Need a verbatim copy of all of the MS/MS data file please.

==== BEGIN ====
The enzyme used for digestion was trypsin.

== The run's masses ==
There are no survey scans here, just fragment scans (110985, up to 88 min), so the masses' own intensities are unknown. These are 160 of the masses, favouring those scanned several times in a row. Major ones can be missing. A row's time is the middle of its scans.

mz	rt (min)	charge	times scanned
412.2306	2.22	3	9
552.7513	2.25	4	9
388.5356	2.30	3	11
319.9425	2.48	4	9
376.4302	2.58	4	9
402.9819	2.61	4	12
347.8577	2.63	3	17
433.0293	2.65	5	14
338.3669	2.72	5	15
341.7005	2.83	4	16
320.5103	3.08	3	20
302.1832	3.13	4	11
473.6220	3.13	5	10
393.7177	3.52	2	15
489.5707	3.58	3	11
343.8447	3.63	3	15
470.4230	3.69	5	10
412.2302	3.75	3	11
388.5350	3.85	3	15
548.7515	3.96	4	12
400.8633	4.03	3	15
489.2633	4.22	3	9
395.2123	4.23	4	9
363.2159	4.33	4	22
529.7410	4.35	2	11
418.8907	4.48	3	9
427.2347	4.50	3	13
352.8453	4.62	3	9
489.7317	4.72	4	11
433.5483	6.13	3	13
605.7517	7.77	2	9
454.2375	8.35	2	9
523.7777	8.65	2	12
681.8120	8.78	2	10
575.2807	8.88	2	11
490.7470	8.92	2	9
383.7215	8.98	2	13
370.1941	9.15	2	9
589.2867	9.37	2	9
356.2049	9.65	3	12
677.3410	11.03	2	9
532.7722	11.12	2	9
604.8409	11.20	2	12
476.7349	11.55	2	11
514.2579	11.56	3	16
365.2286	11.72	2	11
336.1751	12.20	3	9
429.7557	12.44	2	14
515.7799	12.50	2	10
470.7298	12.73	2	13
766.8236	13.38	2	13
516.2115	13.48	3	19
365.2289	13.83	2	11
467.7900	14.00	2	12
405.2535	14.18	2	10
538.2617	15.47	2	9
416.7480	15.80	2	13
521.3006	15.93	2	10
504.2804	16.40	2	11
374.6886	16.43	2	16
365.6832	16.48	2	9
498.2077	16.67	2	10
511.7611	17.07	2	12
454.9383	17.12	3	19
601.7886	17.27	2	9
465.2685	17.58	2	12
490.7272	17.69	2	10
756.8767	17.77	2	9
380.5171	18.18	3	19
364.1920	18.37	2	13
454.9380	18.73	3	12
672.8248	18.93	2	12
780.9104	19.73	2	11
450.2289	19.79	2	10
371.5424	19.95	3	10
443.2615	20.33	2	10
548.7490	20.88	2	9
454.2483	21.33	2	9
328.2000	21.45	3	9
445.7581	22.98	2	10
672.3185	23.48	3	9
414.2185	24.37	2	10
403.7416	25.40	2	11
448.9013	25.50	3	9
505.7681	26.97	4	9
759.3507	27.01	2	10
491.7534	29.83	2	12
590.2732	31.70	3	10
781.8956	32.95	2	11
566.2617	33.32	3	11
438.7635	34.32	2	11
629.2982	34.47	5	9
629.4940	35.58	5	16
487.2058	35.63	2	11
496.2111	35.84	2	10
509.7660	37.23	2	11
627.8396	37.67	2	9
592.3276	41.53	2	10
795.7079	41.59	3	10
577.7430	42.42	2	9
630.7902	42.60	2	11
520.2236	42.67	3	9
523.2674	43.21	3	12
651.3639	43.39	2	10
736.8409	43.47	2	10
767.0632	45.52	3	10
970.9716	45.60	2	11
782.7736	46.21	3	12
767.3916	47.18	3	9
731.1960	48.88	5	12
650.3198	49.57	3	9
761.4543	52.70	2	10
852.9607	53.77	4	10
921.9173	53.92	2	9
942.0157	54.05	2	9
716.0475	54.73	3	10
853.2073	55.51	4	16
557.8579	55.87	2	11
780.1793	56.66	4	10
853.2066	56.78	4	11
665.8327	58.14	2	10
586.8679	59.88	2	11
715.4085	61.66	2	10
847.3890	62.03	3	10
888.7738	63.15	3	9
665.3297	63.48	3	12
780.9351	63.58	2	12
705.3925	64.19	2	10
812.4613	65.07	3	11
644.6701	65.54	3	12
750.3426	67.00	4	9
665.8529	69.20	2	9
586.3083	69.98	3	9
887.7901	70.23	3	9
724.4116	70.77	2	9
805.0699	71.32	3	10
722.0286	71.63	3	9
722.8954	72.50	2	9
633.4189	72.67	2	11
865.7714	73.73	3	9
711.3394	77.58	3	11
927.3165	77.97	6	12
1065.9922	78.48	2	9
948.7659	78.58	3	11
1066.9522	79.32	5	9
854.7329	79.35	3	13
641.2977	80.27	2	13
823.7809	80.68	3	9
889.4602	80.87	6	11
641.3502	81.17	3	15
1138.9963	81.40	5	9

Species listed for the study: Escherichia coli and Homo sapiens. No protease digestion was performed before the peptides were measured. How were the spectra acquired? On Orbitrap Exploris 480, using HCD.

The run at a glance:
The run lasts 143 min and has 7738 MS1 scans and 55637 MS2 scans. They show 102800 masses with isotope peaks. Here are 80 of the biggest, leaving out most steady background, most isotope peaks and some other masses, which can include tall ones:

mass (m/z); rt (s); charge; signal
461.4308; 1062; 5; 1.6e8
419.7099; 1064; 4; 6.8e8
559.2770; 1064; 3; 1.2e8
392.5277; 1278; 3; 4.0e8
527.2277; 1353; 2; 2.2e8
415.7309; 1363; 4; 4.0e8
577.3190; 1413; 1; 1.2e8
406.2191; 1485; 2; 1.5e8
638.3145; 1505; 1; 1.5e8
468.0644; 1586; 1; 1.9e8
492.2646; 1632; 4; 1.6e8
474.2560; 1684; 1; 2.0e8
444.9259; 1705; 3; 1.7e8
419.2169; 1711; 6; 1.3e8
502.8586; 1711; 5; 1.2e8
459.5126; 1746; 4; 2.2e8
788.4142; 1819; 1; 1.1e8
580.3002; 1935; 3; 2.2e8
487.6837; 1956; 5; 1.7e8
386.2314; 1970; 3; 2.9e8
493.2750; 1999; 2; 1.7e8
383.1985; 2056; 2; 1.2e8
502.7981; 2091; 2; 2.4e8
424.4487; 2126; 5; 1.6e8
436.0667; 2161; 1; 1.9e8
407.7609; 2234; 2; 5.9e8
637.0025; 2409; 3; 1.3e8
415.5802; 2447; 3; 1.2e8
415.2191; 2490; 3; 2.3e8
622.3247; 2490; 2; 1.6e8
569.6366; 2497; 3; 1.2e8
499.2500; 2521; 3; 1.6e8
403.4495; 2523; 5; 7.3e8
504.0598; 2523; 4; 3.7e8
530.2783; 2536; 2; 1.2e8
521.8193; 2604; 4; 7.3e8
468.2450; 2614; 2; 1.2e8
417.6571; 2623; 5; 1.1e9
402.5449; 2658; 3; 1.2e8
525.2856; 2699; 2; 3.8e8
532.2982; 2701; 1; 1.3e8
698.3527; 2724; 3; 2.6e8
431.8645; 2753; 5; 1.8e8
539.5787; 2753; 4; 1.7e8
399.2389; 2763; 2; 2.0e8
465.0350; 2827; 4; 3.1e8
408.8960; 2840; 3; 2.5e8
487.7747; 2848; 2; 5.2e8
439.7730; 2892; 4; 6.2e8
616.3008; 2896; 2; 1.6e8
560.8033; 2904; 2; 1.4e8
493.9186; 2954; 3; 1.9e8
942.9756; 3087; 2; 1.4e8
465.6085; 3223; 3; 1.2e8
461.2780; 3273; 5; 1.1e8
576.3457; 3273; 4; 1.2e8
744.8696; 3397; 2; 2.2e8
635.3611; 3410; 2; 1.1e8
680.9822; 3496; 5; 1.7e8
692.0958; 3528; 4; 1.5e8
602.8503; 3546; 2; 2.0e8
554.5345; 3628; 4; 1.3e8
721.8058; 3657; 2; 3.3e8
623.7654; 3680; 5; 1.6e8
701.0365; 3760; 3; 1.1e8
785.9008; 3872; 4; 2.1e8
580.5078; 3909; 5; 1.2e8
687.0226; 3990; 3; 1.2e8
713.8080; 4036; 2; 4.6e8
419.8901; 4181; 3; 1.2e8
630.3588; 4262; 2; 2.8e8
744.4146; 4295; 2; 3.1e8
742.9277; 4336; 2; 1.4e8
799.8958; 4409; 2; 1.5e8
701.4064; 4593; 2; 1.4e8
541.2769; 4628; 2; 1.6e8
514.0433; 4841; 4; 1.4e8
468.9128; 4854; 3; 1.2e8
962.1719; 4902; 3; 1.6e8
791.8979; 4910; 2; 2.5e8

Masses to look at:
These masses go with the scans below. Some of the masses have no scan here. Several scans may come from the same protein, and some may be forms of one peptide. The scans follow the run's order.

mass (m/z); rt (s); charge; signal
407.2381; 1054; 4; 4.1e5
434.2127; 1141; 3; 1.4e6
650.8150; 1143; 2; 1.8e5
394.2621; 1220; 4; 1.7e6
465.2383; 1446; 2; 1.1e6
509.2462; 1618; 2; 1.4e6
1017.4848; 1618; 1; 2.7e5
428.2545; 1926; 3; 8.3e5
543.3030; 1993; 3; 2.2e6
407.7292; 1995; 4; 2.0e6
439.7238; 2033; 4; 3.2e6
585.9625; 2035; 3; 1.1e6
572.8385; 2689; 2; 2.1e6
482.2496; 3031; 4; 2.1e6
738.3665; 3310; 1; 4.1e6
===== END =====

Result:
The enzyme used for digestion was trypsin.

== The run's masses ==
There are no survey scans here, just fragment scans (110985, up to 88 min), so the masses' own intensities are unknown. These are 160 of the masses, favouring those scanned several times in a row. Major ones can be missing. A row's time is the middle of its scans.

mz	rt (min)	charge	times scanned
412.2306	2.22	3	9
552.7513	2.25	4	9
388.5356	2.30	3	11
319.9425	2.48	4	9
376.4302	2.58	4	9
402.9819	2.61	4	12
347.8577	2.63	3	17
433.0293	2.65	5	14
338.3669	2.72	5	15
341.7005	2.83	4	16
320.5103	3.08	3	20
302.1832	3.13	4	11
473.6220	3.13	5	10
393.7177	3.52	2	15
489.5707	3.58	3	11
343.8447	3.63	3	15
470.4230	3.69	5	10
412.2302	3.75	3	11
388.5350	3.85	3	15
548.7515	3.96	4	12
400.8633	4.03	3	15
489.2633	4.22	3	9
395.2123	4.23	4	9
363.2159	4.33	4	22
529.7410	4.35	2	11
418.8907	4.48	3	9
427.2347	4.50	3	13
352.8453	4.62	3	9
489.7317	4.72	4	11
433.5483	6.13	3	13
605.7517	7.77	2	9
454.2375	8.35	2	9
523.7777	8.65	2	12
681.8120	8.78	2	10
575.2807	8.88	2	11
490.7470	8.92	2	9
383.7215	8.98	2	13
370.1941	9.15	2	9
589.2867	9.37	2	9
356.2049	9.65	3	12
677.3410	11.03	2	9
532.7722	11.12	2	9
604.8409	11.20	2	12
476.7349	11.55	2	11
514.2579	11.56	3	16
365.2286	11.72	2	11
336.1751	12.20	3	9
429.7557	12.44	2	14
515.7799	12.50	2	10
470.7298	12.73	2	13
766.8236	13.38	2	13
516.2115	13.48	3	19
365.2289	13.83	2	11
467.7900	14.00	2	12
405.2535	14.18	2	10
538.2617	15.47	2	9
416.7480	15.80	2	13
521.3006	15.93	2	10
504.2804	16.40	2	11
374.6886	16.43	2	16
365.6832	16.48	2	9
498.2077	16.67	2	10
511.7611	17.07	2	12
454.9383	17.12	3	19
601.7886	17.27	2	9
465.2685	17.58	2	12
490.7272	17.69	2	10
756.8767	17.77	2	9
380.5171	18.18	3	19
364.1920	18.37	2	13
454.9380	18.73	3	12
672.8248	18.93	2	12
780.9104	19.73	2	11
450.2289	19.79	2	10
371.5424	19.95	3	10
443.2615	20.33	2	10
548.7490	20.88	2	9
454.2483	21.33	2	9
328.2000	21.45	3	9
445.7581	22.98	2	10
672.3185	23.48	3	9
414.2185	24.37	2	10
403.7416	25.40	2	11
448.9013	25.50	3	9
505.7681	26.97	4	9
759.3507	27.01	2	10
491.7534	29.83	2	12
590.2732	31.70	3	10
781.8956	32.95	2	11
566.2617	33.32	3	11
438.7635	34.32	2	11
629.2982	34.47	5	9
629.4940	35.58	5	16
487.2058	35.63	2	11
496.2111	35.84	2	10
509.7660	37.23	2	11
627.8396	37.67	2	9
592.3276	41.53	2	10
795.7079	41.59	3	10
577.7430	42.42	2	9
630.7902	42.60	2	11
520.2236	42.67	3	9
523.2674	43.21	3	12
651.3639	43.39	2	10
736.8409	43.47	2	10
767.0632	45.52	3	10
970.9716	45.60	2	11
782.7736	46.21	3	12
767.3916	47.18	3	9
731.1960	48.88	5	12
650.3198	49.57	3	9
761.4543	52.70	2	10
852.9607	53.77	4	10
921.9173	53.92	2	9
942.0157	54.05	2	9
716.0475	54.73	3	10
853.2073	55.51	4	16
557.8579	55.87	2	11
780.1793	56.66	4	10
853.2066	56.78	4	11
665.8327	58.14	2	10
586.8679	59.88	2	11
715.4085	61.66	2	10
847.3890	62.03	3	10
888.7738	63.15	3	9
665.3297	63.48	3	12
780.9351	63.58	2	12
705.3925	64.19	2	10
812.4613	65.07	3	11
644.6701	65.54	3	12
750.3426	67.00	4	9
665.8529	69.20	2	9
586.3083	69.98	3	9
887.7901	70.23	3	9
724.4116	70.77	2	9
805.0699	71.32	3	10
722.0286	71.63	3	9
722.8954	72.50	2	9
633.4189	72.67	2	11
865.7714	73.73	3	9
711.3394	77.58	3	11
927.3165	77.97	6	12
1065.9922	78.48	2	9
948.7659	78.58	3	11
1066.9522	79.32	5	9
854.7329	79.35	3	13
641.2977	80.27	2	13
823.7809	80.68	3	9
889.4602	80.87	6	11
641.3502	81.17	3	15
1138.9963	81.40	5	9

Species listed for the study: Escherichia coli and Homo sapiens. No protease digestion was performed before the peptides were measured. How were the spectra acquired? On Orbitrap Exploris 480, using HCD.

The run at a glance:
The run lasts 143 min and has 7738 MS1 scans and 55637 MS2 scans. They show 102800 masses with isotope peaks. Here are 80 of the biggest, leaving out most steady background, most isotope peaks and some other masses, which can include tall ones:

mass (m/z); rt (s); charge; signal
461.4308; 1062; 5; 1.6e8
419.7099; 1064; 4; 6.8e8
559.2770; 1064; 3; 1.2e8
392.5277; 1278; 3; 4.0e8
527.2277; 1353; 2; 2.2e8
415.7309; 1363; 4; 4.0e8
577.3190; 1413; 1; 1.2e8
406.2191; 1485; 2; 1.5e8
638.3145; 1505; 1; 1.5e8
468.0644; 1586; 1; 1.9e8
492.2646; 1632; 4; 1.6e8
474.2560; 1684; 1; 2.0e8
444.9259; 1705; 3; 1.7e8
419.2169; 1711; 6; 1.3e8
502.8586; 1711; 5; 1.2e8
459.5126; 1746; 4; 2.2e8
788.4142; 1819; 1; 1.1e8
580.3002; 1935; 3; 2.2e8
487.6837; 1956; 5; 1.7e8
386.2314; 1970; 3; 2.9e8
493.2750; 1999; 2; 1.7e8
383.1985; 2056; 2; 1.2e8
502.7981; 2091; 2; 2.4e8
424.4487; 2126; 5; 1.6e8
436.0667; 2161; 1; 1.9e8
407.7609; 2234; 2; 5.9e8
637.0025; 2409; 3; 1.3e8
415.5802; 2447; 3; 1.2e8
415.2191; 2490; 3; 2.3e8
622.3247; 2490; 2; 1.6e8
569.6366; 2497; 3; 1.2e8
499.2500; 2521; 3; 1.6e8
403.4495; 2523; 5; 7.3e8
504.0598; 2523; 4; 3.7e8
530.2783; 2536; 2; 1.2e8
521.8193; 2604; 4; 7.3e8
468.2450; 2614; 2; 1.2e8
417.6571; 2623; 5; 1.1e9
402.5449; 2658; 3; 1.2e8
525.2856; 2699; 2; 3.8e8
532.2982; 2701; 1; 1.3e8
698.3527; 2724; 3; 2.6e8
431.8645; 2753; 5; 1.8e8
539.5787; 2753; 4; 1.7e8
399.2389; 2763; 2; 2.0e8
465.0350; 2827; 4; 3.1e8
408.8960; 2840; 3; 2.5e8
487.7747; 2848; 2; 5.2e8
439.7730; 2892; 4; 6.2e8
616.3008; 2896; 2; 1.6e8
560.8033; 2904; 2; 1.4e8
493.9186; 2954; 3; 1.9e8
942.9756; 3087; 2; 1.4e8
465.6085; 3223; 3; 1.2e8
461.2780; 3273; 5; 1.1e8
576.3457; 3273; 4; 1.2e8
744.8696; 3397; 2; 2.2e8
635.3611; 3410; 2; 1.1e8
680.9822; 3496; 5; 1.7e8
692.0958; 3528; 4; 1.5e8
602.8503; 3546; 2; 2.0e8
554.5345; 3628; 4; 1.3e8
721.8058; 3657; 2; 3.3e8
623.7654; 3680; 5; 1.6e8
701.0365; 3760; 3; 1.1e8
785.9008; 3872; 4; 2.1e8
580.5078; 3909; 5; 1.2e8
687.0226; 3990; 3; 1.2e8
713.8080; 4036; 2; 4.6e8
419.8901; 4181; 3; 1.2e8
630.3588; 4262; 2; 2.8e8
744.4146; 4295; 2; 3.1e8
742.9277; 4336; 2; 1.4e8
799.8958; 4409; 2; 1.5e8
701.4064; 4593; 2; 1.4e8
541.2769; 4628; 2; 1.6e8
514.0433; 4841; 4; 1.4e8
468.9128; 4854; 3; 1.2e8
962.1719; 4902; 3; 1.6e8
791.8979; 4910; 2; 2.5e8

Masses to look at:
These masses go with the scans below. Some of the masses have no scan here. Several scans may come from the same protein, and some may be forms of one peptide. The scans follow the run's order.

mass (m/z); rt (s); charge; signal
407.2381; 1054; 4; 4.1e5
434.2127; 1141; 3; 1.4e6
650.8150; 1143; 2; 1.8e5
394.2621; 1220; 4; 1.7e6
465.2383; 1446; 2; 1.1e6
509.2462; 1618; 2; 1.4e6
1017.4848; 1618; 1; 2.7e5
428.2545; 1926; 3; 8.3e5
543.3030; 1993; 3; 2.2e6
407.7292; 1995; 4; 2.0e6
439.7238; 2033; 4; 3.2e6
585.9625; 2035; 3; 1.1e6
572.8385; 2689; 2; 2.1e6
482.2496; 3031; 4; 2.1e6
738.3665; 3310; 1; 4.1e6